China's central bank said it will make the yuan more flexible and will use interest rates to curb inflation which is projected to remain "high" in the first half of 2008.
The yuan's appreciation is helping to temper import prices while exporters have shown a "higher-than-expected" tolerance to a stronger currency, the People's Bank of China said in a report yesterday. It did not give a forecast for inflation, which reached an 11-year high of 7.1 percent in January.
The yuan completed its biggest weekly gain this year and has risen 16 percent since the end of a fixed US dollar link in 2005, as the government tries to prevent the economy from overheating. China's economy grew 11.4 percent last year, the fastest pace in 13 years.
"The central bank needs to achieve a balance between growth and inflation," said Frank Gong, chief China economist at JPMorgan Chase & Co in Hong Kong. "The best way to curb inflation is to appreciate the currency faster and reduce import costs."
The yuan closed at 7.1418 per dollar as of 5:30pm yesterday in Shanghai, bringing its gain this year to 2.3 percent. The currency climbed seven percent against the dollar in 2007, more than double the gain for the previous year.
China will "boost the exchange rate's role in adjusting the balance of payments and in curbing inflation," the central bank said in the fourth-quarter monetary policy report. The bank "needs to carefully use interest rate tools to control the expansion of demand and stabilize inflation expectations," it said.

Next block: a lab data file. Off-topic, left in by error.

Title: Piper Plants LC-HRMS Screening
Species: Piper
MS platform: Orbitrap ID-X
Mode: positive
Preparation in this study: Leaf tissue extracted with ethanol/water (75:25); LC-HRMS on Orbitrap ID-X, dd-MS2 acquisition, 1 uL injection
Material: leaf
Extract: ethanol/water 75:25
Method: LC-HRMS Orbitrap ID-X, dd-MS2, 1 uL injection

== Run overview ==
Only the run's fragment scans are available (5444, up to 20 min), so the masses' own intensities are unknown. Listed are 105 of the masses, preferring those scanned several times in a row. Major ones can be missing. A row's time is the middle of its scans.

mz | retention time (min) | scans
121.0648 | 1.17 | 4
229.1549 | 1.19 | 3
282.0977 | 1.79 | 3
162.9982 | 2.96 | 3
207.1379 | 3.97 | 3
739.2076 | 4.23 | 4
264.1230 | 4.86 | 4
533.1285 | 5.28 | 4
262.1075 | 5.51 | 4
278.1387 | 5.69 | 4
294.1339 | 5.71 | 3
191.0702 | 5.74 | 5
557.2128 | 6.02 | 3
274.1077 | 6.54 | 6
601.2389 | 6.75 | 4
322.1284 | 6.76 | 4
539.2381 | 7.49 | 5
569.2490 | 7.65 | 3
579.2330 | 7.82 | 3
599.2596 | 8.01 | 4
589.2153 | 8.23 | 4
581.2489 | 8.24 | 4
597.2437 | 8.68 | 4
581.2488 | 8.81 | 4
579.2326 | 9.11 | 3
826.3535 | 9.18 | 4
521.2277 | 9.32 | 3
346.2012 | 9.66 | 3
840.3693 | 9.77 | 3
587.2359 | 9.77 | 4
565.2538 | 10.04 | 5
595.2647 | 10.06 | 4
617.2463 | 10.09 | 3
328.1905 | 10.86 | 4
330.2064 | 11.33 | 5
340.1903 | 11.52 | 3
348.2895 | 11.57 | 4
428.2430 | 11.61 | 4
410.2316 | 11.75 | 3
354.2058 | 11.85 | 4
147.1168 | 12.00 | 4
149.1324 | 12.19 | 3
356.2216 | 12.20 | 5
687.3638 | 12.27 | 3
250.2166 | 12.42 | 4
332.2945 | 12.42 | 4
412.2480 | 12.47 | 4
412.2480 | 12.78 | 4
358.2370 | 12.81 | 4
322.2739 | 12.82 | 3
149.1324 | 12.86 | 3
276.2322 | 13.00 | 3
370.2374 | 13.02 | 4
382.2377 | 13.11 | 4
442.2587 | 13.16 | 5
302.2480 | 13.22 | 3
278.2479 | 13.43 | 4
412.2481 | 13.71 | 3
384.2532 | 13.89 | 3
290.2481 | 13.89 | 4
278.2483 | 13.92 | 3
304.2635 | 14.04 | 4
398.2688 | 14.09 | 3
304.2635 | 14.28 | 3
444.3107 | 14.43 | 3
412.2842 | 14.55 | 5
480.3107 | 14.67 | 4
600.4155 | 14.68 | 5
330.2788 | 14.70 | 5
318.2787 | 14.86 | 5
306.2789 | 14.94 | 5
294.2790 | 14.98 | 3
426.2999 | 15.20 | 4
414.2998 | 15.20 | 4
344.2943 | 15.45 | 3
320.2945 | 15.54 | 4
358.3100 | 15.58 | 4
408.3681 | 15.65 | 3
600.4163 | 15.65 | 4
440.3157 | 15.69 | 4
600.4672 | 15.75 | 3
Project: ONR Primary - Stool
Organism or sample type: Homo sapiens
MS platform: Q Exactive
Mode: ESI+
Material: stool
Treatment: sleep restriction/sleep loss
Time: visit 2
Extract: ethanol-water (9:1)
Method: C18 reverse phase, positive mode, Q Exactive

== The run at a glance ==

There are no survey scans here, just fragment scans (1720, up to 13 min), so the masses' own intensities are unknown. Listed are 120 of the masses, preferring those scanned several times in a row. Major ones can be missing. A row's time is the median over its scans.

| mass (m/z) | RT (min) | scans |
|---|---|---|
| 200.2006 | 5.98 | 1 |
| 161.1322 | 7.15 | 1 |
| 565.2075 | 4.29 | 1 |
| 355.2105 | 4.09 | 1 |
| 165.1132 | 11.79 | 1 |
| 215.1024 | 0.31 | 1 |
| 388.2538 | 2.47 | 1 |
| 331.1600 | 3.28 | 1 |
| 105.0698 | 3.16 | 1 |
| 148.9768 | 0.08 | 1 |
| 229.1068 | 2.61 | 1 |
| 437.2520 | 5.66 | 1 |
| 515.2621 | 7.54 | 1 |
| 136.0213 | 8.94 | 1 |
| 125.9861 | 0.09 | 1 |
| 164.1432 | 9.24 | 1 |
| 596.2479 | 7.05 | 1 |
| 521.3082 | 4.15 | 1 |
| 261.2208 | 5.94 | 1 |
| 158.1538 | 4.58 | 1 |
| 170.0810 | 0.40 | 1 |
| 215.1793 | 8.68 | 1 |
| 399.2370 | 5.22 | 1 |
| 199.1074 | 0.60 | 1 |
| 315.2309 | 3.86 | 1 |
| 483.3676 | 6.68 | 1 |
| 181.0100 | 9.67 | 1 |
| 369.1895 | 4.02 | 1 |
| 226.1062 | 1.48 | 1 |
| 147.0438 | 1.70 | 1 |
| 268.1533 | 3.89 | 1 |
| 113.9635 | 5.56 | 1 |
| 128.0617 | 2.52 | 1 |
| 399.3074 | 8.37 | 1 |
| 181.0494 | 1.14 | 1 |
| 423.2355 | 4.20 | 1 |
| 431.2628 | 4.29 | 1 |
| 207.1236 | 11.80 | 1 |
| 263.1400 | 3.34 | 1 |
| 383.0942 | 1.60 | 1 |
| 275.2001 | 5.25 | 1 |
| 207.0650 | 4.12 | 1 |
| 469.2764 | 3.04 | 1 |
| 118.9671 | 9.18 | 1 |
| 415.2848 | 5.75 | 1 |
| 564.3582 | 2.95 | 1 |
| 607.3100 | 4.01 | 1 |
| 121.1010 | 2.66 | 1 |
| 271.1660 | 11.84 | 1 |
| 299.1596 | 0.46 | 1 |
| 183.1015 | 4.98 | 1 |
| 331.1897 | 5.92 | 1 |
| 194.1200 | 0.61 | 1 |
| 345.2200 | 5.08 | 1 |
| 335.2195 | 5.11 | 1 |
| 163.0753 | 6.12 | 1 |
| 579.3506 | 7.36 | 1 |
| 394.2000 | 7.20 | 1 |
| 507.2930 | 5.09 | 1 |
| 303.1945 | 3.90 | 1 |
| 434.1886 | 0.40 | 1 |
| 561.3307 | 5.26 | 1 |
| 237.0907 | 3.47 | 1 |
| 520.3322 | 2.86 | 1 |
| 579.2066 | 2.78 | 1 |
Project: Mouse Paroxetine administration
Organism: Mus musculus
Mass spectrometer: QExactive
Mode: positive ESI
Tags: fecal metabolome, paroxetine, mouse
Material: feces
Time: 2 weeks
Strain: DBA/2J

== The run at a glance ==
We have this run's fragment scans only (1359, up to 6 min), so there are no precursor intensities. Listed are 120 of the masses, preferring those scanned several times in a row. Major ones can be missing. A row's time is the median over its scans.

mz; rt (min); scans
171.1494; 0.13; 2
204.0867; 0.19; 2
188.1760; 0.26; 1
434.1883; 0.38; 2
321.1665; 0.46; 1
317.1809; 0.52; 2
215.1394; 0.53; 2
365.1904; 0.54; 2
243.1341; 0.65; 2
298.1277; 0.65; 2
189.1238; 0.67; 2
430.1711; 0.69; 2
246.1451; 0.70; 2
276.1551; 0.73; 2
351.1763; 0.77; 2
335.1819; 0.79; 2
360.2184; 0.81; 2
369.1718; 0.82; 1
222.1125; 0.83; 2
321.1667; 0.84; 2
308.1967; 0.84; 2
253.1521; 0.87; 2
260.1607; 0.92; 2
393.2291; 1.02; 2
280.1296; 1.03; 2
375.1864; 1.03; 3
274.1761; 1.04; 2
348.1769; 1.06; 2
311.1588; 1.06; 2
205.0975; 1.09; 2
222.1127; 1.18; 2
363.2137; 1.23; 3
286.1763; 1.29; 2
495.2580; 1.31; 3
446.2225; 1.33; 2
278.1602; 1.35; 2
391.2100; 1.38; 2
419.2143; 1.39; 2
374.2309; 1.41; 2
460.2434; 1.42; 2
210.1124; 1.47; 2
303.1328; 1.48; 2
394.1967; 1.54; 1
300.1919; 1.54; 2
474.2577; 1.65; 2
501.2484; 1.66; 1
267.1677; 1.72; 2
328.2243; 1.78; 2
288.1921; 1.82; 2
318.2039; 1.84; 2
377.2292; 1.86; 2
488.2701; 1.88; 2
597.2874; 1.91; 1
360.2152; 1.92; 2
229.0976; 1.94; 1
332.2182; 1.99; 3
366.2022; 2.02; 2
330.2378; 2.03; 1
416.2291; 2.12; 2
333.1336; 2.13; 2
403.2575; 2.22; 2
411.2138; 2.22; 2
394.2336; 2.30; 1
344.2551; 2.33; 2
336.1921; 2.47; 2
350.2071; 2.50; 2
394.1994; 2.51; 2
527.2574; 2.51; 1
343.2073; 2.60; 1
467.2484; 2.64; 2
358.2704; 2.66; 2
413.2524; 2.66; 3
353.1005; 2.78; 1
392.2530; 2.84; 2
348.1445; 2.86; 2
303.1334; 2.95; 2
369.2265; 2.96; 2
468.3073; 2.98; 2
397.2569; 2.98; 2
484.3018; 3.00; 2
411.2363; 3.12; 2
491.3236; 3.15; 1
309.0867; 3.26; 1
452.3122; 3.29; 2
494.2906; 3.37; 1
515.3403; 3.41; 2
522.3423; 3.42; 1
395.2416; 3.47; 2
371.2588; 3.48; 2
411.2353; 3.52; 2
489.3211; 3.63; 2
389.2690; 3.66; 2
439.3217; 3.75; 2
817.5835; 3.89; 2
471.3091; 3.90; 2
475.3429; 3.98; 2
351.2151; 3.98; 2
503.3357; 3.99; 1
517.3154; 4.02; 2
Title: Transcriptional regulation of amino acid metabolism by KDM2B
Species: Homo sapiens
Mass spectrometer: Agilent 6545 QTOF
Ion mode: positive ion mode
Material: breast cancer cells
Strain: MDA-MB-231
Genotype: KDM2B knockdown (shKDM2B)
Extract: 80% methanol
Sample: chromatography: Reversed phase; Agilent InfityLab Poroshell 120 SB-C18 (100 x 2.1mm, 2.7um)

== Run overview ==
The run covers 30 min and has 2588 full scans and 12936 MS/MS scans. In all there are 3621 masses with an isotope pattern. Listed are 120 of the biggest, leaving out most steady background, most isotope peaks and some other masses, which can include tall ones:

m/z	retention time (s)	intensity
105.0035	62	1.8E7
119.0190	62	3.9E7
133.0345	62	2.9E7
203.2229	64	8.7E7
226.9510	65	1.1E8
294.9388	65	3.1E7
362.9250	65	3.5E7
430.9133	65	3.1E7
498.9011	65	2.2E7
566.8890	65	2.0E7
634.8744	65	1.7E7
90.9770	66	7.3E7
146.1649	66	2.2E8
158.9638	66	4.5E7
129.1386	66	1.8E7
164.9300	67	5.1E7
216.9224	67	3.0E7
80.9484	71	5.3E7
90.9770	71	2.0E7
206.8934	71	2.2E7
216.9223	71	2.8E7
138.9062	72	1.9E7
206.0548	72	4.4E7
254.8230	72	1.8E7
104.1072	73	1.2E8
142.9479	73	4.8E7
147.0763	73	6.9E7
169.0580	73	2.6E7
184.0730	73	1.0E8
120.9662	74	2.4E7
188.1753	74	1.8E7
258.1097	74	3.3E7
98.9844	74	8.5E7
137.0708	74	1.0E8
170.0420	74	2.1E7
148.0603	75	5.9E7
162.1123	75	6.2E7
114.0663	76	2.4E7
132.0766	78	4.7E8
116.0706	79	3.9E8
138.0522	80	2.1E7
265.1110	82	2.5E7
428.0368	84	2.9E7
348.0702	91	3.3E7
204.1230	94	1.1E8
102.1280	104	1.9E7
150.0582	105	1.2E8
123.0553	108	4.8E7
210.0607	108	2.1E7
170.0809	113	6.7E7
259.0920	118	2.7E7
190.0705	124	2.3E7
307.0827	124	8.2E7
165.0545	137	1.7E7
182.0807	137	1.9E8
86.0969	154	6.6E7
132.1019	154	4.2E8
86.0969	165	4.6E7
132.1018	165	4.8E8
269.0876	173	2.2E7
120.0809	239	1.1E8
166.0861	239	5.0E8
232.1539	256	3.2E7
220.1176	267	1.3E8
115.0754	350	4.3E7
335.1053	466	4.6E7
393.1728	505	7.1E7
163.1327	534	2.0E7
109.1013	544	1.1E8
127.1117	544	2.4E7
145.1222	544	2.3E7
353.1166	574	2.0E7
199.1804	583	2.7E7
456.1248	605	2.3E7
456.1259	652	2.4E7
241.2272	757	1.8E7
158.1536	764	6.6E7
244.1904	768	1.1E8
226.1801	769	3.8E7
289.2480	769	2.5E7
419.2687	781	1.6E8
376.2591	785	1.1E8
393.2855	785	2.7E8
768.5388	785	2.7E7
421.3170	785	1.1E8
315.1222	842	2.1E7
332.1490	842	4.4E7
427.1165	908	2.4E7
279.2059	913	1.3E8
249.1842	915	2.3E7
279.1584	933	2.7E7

China has raised interest rates six times in the past year and boosted the percentage of deposits banks must hold as reserves to a record 15 percent. The benchmark one year lending rate is 7.47 percent.
Economic growth may slow "moderately" this year on "domestic and global uncertainties," the bank said in the report posted on its Website.
"As the subprime crisis causes persistent fluctuations to financial markets, aggravated by upward inflationary risks, central banks are in the dilemma of choosing between curbing inflation and maintaining necessary economic growth," it said.
Inflation may remain at a "high level" for "some time," driven by more expensive global commodities, domestic supply shortages and energy price reforms, the central bank said, adding that it is considering the introduction of a "core index" for inflation that excludes seasonal and international price factors.
China has resisted pressure from the United States and Europe for faster yuan gains on concerns a stronger currency would make the nation's exports less competitive, causing job losses.
(Shanghai Daily, February 23, 2008)